Blog: Watch your language

Does it matter whether we define the thing we do as 'events', 'experiential activations' or 'experience marketing', asks George P Johnson's Gareth Dimelow.

Blog: Watch your language by George P Johnson's Gareth Dimelow
Blog: Watch your language by George P Johnson's Gareth Dimelow

I was lucky enough to be invited to chair a panel discussion about the events and live experience industry, as part of the SohoCreate festival this month. I was joined by David Zolkwer, Debs Armstrong and Cat Botibol, and together we spent a lively hour discussing the inspiration, perspiration and frustration that makes ours such a uniquely challenging and rewarding industry.

To kick things off, I asked the group to talk through the distinction between ‘event’ and ‘experience’. Opinions varied, but generally it was agreed that the event is the moment in time that we’re tasked with delivering, whereas the experience is usually the fusion of interactivity and content that we create to entertain and inform our audiences.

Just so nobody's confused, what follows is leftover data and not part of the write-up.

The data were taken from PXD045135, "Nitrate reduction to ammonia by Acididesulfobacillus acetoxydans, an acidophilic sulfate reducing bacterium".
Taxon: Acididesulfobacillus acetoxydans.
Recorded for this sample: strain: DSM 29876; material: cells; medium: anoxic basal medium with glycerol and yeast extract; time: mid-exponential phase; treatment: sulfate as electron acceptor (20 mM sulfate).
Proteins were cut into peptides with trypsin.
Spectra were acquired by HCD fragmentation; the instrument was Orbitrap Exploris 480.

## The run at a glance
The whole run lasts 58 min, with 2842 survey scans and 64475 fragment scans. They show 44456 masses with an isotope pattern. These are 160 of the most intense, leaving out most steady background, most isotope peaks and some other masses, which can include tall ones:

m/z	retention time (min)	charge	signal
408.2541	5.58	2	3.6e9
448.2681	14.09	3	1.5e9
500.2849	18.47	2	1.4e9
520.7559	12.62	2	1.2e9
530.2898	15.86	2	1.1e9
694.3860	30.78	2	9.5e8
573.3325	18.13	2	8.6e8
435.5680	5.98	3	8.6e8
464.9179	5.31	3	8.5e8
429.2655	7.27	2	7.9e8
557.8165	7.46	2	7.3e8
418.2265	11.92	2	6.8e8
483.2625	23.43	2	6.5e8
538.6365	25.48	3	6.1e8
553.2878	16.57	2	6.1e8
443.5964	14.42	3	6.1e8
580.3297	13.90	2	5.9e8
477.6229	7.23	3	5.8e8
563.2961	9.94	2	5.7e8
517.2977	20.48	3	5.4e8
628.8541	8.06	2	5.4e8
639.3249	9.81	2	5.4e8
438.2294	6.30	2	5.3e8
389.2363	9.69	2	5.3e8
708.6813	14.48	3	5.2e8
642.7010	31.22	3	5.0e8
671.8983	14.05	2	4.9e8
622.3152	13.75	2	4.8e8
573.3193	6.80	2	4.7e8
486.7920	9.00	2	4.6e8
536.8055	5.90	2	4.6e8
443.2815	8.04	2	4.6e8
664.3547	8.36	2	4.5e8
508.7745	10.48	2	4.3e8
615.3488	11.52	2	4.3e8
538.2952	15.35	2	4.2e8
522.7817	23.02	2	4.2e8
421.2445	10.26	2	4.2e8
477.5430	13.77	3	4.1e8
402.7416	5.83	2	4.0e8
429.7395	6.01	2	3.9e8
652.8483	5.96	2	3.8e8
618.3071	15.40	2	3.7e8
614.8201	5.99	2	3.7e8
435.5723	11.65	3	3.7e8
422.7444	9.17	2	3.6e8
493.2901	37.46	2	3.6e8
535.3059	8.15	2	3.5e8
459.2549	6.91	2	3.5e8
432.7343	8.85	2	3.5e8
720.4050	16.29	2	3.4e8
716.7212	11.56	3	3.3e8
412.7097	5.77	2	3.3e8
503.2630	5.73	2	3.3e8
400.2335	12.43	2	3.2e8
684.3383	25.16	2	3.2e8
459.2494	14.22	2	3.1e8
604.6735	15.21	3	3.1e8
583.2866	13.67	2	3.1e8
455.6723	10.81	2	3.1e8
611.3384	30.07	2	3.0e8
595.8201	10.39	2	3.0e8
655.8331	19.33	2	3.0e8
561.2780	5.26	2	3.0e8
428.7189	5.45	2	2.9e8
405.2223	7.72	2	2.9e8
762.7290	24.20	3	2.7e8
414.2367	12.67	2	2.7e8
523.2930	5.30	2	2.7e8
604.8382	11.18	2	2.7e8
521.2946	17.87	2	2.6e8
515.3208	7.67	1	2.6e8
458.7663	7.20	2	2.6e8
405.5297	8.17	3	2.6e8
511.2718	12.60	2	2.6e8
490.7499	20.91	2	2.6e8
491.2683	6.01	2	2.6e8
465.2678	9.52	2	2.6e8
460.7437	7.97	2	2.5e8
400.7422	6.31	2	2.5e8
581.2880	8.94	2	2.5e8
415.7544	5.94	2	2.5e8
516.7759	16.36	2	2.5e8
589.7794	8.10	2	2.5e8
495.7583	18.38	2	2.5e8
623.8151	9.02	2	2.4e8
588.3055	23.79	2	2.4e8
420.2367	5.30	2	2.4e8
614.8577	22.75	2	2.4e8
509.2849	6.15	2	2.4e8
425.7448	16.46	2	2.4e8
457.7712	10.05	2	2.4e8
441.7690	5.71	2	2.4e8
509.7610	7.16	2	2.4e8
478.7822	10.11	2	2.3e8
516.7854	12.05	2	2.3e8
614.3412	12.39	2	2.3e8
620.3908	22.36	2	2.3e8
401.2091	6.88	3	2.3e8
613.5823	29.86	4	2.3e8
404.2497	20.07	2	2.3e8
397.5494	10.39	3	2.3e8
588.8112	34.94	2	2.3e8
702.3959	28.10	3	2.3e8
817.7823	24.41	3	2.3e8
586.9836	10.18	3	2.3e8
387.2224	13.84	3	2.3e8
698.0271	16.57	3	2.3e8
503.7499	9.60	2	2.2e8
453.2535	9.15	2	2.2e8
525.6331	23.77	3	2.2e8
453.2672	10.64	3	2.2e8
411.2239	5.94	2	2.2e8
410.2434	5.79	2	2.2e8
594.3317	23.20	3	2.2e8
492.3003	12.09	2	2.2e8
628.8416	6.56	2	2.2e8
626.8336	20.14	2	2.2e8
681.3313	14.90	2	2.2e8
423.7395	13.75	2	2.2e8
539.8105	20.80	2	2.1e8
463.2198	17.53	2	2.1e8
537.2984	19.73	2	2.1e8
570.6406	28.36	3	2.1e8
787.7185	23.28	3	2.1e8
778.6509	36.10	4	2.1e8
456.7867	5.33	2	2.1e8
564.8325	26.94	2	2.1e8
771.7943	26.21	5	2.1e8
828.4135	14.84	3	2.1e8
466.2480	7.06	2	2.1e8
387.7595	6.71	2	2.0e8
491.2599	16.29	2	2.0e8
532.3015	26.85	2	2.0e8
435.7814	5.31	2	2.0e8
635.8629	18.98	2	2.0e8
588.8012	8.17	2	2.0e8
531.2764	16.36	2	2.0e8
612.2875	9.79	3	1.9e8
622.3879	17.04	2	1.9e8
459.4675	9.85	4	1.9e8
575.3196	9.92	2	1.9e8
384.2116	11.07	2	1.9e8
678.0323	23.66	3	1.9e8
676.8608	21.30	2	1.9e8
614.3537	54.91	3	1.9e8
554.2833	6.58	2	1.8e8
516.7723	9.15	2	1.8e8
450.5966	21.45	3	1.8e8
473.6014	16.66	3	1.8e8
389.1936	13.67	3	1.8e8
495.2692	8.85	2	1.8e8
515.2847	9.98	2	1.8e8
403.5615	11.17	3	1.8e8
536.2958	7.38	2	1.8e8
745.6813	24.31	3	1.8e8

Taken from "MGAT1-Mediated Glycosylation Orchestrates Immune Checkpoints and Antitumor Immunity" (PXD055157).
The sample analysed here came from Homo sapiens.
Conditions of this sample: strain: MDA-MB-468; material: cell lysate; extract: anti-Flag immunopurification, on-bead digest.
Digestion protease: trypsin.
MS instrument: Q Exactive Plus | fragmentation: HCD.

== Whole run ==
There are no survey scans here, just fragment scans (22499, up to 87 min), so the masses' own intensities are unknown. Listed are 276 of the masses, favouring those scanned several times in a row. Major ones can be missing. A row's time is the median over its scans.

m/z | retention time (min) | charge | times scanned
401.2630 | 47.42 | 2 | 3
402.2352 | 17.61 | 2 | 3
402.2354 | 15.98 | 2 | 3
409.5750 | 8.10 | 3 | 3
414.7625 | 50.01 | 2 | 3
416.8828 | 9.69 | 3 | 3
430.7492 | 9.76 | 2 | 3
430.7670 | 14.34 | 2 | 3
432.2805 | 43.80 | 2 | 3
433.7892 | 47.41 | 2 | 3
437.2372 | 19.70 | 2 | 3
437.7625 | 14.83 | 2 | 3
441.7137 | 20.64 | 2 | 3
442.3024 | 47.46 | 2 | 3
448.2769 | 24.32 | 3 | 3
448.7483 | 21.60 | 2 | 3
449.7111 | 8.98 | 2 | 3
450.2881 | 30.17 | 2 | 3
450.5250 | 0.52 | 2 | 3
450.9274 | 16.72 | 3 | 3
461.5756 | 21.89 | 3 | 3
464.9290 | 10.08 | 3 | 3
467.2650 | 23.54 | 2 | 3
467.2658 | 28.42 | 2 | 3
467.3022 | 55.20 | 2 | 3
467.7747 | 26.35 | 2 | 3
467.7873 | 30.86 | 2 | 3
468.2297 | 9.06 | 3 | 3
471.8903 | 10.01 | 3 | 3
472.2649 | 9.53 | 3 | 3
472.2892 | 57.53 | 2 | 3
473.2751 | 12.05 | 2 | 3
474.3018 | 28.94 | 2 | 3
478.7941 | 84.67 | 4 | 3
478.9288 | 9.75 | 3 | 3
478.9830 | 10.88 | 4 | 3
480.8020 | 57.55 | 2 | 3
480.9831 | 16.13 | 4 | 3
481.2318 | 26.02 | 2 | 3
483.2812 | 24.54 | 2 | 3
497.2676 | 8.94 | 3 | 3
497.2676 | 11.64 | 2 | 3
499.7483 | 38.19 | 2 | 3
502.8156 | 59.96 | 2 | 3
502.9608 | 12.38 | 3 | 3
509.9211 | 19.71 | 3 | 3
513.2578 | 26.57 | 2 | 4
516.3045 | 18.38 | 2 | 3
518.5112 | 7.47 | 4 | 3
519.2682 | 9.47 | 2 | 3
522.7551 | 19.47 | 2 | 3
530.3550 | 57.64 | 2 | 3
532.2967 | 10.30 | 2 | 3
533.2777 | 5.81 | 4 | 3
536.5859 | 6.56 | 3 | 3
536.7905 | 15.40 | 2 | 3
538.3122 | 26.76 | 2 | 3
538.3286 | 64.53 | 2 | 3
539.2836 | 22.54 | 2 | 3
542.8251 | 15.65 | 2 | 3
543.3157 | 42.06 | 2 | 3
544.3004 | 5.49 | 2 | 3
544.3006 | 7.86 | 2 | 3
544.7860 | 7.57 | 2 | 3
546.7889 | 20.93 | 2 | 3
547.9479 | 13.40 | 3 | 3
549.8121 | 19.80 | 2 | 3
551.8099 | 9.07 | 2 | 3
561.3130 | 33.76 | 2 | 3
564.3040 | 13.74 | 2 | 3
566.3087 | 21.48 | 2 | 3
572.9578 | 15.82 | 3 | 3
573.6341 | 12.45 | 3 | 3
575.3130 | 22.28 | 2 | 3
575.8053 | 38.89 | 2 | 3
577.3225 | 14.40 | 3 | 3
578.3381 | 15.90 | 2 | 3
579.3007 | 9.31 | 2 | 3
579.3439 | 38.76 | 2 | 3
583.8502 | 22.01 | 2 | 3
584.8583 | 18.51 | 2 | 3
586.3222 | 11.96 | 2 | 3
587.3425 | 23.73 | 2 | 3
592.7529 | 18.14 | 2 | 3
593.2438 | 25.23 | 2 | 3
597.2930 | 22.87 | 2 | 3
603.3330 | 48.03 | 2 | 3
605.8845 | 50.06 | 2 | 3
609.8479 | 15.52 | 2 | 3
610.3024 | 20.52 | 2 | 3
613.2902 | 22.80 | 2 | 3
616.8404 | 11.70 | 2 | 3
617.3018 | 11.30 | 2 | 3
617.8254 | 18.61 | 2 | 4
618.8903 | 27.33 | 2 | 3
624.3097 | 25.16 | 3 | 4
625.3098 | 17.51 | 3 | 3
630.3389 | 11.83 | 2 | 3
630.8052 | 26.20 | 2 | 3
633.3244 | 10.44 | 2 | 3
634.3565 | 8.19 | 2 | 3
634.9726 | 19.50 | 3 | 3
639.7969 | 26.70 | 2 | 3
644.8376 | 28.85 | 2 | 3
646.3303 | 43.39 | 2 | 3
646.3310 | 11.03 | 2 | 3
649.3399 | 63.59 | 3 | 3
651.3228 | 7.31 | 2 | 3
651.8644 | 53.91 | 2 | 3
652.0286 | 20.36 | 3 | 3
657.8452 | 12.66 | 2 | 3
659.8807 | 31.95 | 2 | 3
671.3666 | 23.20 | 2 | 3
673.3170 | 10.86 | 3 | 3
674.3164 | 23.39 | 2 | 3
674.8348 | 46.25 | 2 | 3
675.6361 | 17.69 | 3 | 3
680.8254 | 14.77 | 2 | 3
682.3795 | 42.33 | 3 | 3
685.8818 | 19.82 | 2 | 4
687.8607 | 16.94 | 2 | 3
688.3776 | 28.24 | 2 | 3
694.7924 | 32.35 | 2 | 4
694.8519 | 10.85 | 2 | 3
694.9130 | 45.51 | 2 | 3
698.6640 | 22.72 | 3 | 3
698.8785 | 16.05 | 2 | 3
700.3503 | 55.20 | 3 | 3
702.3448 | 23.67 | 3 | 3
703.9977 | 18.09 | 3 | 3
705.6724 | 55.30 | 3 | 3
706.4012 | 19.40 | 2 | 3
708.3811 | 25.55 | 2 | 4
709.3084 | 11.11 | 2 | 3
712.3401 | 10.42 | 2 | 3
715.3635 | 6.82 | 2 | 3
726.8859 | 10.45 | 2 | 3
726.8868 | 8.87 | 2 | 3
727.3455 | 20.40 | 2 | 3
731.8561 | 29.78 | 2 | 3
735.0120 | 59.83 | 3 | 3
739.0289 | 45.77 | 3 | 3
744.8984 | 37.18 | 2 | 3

Of course, our life is made up of experiences, from the coffee we buy on our way to work, to the frustration of trying to find a parking space at the supermarket. So context clearly also has a part to play.

Now, I’m sure this all sounds like a needless exercise in semantics. It’s 2015, after all, so does it really matter whether we define the thing we do as ‘events,’ ‘experiential activations’ or ‘experience marketing?’

In a word, yes. Yes it does.

The fact that there are so many different terms and definitions relating to our industry, suggests that we’re lacking a universal language. There’s no common vernacular to connect us all, and that means that misunderstandings can occur.

Social, viral, content, digital, engagement – I’ve listened to extensive debates about the meaning of all these words, specifically within the context of our industry. And at the end of it, no one seems any clearer.

Arriving at some kind of consensus for the way we talk about our work helps us define our respective points of difference, as well as helping our clients to brief us more effectively.

It’s not for me to arbitrate the language we use. This is just a call for us all to start thinking about consistency. And where no consensus exists, being sure to define our terms along the way.

Who’s with me?


Gareth Dimelow is head of strategy and planning at agency George P Johnson.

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